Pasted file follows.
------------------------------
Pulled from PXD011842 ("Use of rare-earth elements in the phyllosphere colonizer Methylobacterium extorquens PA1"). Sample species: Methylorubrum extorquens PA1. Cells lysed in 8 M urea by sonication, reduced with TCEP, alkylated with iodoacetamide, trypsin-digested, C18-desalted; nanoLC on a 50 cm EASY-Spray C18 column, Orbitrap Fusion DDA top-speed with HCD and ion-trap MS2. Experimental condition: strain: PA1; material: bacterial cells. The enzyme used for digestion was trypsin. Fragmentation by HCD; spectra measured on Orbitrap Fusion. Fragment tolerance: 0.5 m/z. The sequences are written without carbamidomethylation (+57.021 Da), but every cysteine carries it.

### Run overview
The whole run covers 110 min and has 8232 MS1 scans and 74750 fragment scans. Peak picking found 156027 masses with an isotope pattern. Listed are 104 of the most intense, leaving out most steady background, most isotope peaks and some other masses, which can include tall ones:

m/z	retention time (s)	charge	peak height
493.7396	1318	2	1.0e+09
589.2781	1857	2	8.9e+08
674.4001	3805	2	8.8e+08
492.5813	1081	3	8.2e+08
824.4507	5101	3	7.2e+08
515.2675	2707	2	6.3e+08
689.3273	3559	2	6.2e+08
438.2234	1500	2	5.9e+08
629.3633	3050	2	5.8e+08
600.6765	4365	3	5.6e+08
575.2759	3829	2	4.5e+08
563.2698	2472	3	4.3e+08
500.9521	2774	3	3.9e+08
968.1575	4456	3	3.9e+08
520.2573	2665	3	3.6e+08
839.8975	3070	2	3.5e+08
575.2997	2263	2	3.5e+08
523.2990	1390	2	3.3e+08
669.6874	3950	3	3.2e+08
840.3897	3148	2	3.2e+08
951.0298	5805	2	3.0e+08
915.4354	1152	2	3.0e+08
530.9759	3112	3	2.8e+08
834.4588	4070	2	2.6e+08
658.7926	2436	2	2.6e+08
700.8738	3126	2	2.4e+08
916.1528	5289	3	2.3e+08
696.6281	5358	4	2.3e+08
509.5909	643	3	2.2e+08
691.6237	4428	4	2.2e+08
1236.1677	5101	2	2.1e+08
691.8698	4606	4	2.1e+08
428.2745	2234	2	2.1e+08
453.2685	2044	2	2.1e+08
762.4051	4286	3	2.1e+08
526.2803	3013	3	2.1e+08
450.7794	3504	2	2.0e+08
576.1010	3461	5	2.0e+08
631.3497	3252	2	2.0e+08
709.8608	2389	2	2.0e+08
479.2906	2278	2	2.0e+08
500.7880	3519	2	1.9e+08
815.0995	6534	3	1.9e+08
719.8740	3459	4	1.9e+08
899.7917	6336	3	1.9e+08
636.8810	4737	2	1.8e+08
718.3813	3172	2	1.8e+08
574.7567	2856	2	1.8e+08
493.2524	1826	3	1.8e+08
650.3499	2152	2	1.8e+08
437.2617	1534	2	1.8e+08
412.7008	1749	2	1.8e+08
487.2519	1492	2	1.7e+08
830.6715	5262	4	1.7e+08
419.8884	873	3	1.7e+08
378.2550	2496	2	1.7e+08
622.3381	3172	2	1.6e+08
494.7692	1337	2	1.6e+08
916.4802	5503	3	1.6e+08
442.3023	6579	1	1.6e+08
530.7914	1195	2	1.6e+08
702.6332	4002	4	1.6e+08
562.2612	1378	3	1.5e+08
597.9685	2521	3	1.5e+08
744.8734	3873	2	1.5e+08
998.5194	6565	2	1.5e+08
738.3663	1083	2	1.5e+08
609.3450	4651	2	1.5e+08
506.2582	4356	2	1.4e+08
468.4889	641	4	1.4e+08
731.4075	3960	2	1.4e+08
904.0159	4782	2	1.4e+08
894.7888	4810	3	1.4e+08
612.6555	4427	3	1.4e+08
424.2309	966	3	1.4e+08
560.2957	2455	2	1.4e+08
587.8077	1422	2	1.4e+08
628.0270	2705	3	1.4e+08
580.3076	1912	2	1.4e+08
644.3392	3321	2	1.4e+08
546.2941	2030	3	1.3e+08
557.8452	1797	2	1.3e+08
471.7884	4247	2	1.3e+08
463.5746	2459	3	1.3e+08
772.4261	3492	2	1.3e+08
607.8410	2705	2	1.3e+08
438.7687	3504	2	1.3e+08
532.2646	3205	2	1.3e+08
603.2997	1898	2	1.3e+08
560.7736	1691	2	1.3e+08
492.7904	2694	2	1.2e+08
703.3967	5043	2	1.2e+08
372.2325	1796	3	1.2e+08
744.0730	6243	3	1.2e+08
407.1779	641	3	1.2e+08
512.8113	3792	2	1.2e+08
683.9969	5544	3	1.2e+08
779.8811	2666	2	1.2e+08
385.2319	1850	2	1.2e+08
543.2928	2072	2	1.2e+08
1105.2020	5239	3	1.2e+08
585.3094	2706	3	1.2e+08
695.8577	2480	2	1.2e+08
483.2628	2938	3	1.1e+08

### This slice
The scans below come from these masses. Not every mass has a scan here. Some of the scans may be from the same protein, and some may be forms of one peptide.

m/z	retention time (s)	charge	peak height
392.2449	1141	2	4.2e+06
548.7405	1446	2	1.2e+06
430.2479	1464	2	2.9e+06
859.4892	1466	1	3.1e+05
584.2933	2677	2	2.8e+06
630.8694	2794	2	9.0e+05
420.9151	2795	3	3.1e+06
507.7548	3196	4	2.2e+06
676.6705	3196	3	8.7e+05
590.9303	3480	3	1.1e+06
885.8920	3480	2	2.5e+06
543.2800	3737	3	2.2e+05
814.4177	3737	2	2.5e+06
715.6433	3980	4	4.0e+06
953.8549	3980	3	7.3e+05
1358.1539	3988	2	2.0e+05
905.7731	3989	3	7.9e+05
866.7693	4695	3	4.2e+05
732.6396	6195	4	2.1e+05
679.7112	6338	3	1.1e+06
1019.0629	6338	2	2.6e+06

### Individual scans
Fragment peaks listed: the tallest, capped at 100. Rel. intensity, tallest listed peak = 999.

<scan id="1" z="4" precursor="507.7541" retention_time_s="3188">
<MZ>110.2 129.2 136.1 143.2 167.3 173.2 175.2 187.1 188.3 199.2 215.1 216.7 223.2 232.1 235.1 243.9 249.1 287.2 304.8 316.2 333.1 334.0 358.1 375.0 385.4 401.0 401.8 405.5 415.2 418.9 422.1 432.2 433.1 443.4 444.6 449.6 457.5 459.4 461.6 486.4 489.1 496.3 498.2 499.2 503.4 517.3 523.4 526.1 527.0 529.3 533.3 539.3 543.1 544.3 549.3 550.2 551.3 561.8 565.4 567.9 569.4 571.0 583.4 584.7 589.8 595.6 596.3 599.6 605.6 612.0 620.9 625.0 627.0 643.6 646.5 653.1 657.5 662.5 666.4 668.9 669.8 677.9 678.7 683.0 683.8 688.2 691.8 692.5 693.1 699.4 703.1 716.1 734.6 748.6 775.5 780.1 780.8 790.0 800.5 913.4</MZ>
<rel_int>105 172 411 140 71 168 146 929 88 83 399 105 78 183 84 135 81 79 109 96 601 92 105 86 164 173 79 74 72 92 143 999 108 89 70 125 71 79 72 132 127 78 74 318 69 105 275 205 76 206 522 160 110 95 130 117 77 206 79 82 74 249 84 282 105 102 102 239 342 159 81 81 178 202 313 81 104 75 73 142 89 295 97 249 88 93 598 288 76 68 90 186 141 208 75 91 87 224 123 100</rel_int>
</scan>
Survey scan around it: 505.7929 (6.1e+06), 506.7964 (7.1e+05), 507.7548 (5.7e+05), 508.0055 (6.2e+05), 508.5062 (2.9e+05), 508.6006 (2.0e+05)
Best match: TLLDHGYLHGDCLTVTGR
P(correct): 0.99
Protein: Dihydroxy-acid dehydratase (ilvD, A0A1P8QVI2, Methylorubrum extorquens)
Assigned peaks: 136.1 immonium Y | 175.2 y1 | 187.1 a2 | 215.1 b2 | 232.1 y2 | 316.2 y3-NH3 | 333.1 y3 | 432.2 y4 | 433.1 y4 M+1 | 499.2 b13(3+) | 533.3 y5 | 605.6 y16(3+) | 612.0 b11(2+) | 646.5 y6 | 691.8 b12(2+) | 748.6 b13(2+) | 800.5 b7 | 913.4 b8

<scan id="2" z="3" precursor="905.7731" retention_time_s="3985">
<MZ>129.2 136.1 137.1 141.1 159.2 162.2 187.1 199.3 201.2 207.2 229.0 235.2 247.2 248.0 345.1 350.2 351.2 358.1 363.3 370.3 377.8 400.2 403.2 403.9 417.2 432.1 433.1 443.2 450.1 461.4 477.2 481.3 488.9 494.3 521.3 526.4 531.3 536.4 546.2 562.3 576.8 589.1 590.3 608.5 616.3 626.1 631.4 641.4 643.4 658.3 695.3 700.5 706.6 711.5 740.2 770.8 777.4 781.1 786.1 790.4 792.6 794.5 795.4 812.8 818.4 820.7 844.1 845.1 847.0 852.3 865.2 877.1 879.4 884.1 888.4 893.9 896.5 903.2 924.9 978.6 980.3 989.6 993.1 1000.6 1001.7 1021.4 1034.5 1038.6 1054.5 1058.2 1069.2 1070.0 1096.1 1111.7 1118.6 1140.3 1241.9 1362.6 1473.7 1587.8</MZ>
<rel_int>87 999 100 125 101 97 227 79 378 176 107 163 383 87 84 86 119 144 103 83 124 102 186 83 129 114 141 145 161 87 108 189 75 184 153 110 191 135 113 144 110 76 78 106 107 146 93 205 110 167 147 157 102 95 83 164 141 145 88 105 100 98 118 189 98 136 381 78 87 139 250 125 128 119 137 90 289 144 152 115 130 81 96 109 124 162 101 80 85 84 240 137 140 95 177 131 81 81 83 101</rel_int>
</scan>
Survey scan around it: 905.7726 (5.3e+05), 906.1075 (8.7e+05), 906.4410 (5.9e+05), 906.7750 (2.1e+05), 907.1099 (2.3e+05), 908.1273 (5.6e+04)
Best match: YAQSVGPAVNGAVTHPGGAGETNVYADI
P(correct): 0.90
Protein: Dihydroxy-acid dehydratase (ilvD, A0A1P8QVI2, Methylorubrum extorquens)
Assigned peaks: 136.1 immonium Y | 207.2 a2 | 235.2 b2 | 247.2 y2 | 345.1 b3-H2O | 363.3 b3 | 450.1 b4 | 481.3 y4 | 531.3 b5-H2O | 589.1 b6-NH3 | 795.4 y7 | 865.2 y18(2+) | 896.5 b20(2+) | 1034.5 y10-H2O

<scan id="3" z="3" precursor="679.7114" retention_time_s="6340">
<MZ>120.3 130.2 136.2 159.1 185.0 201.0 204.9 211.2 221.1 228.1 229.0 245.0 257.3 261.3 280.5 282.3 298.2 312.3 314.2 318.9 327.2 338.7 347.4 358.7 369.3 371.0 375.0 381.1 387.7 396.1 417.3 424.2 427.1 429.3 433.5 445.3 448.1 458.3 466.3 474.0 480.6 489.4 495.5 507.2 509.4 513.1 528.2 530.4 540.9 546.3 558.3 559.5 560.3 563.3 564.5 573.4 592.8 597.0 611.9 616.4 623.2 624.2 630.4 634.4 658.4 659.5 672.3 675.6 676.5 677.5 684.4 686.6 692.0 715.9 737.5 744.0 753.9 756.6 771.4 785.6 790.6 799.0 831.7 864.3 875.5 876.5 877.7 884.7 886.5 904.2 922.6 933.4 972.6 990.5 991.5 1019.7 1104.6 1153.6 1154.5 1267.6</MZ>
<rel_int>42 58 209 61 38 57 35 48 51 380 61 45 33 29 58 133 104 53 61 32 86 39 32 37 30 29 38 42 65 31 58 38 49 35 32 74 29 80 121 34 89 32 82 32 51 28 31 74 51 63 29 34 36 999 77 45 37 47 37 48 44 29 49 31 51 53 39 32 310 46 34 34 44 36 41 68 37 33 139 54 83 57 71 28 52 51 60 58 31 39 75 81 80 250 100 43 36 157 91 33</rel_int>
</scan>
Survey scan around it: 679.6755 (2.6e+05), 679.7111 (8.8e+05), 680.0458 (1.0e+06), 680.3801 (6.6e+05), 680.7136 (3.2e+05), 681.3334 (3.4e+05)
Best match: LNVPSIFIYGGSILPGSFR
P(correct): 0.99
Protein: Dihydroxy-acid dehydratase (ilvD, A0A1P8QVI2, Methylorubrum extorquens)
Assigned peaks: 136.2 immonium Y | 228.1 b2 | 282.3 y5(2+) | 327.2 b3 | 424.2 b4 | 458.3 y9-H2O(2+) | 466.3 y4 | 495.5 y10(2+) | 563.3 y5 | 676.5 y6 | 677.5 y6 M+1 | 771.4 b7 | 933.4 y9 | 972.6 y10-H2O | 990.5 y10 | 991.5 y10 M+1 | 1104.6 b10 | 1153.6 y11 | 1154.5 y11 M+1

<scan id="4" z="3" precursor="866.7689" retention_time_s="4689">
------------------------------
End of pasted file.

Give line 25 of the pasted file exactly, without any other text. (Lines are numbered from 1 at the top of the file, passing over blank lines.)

951.0298	5805	2	3.0e+08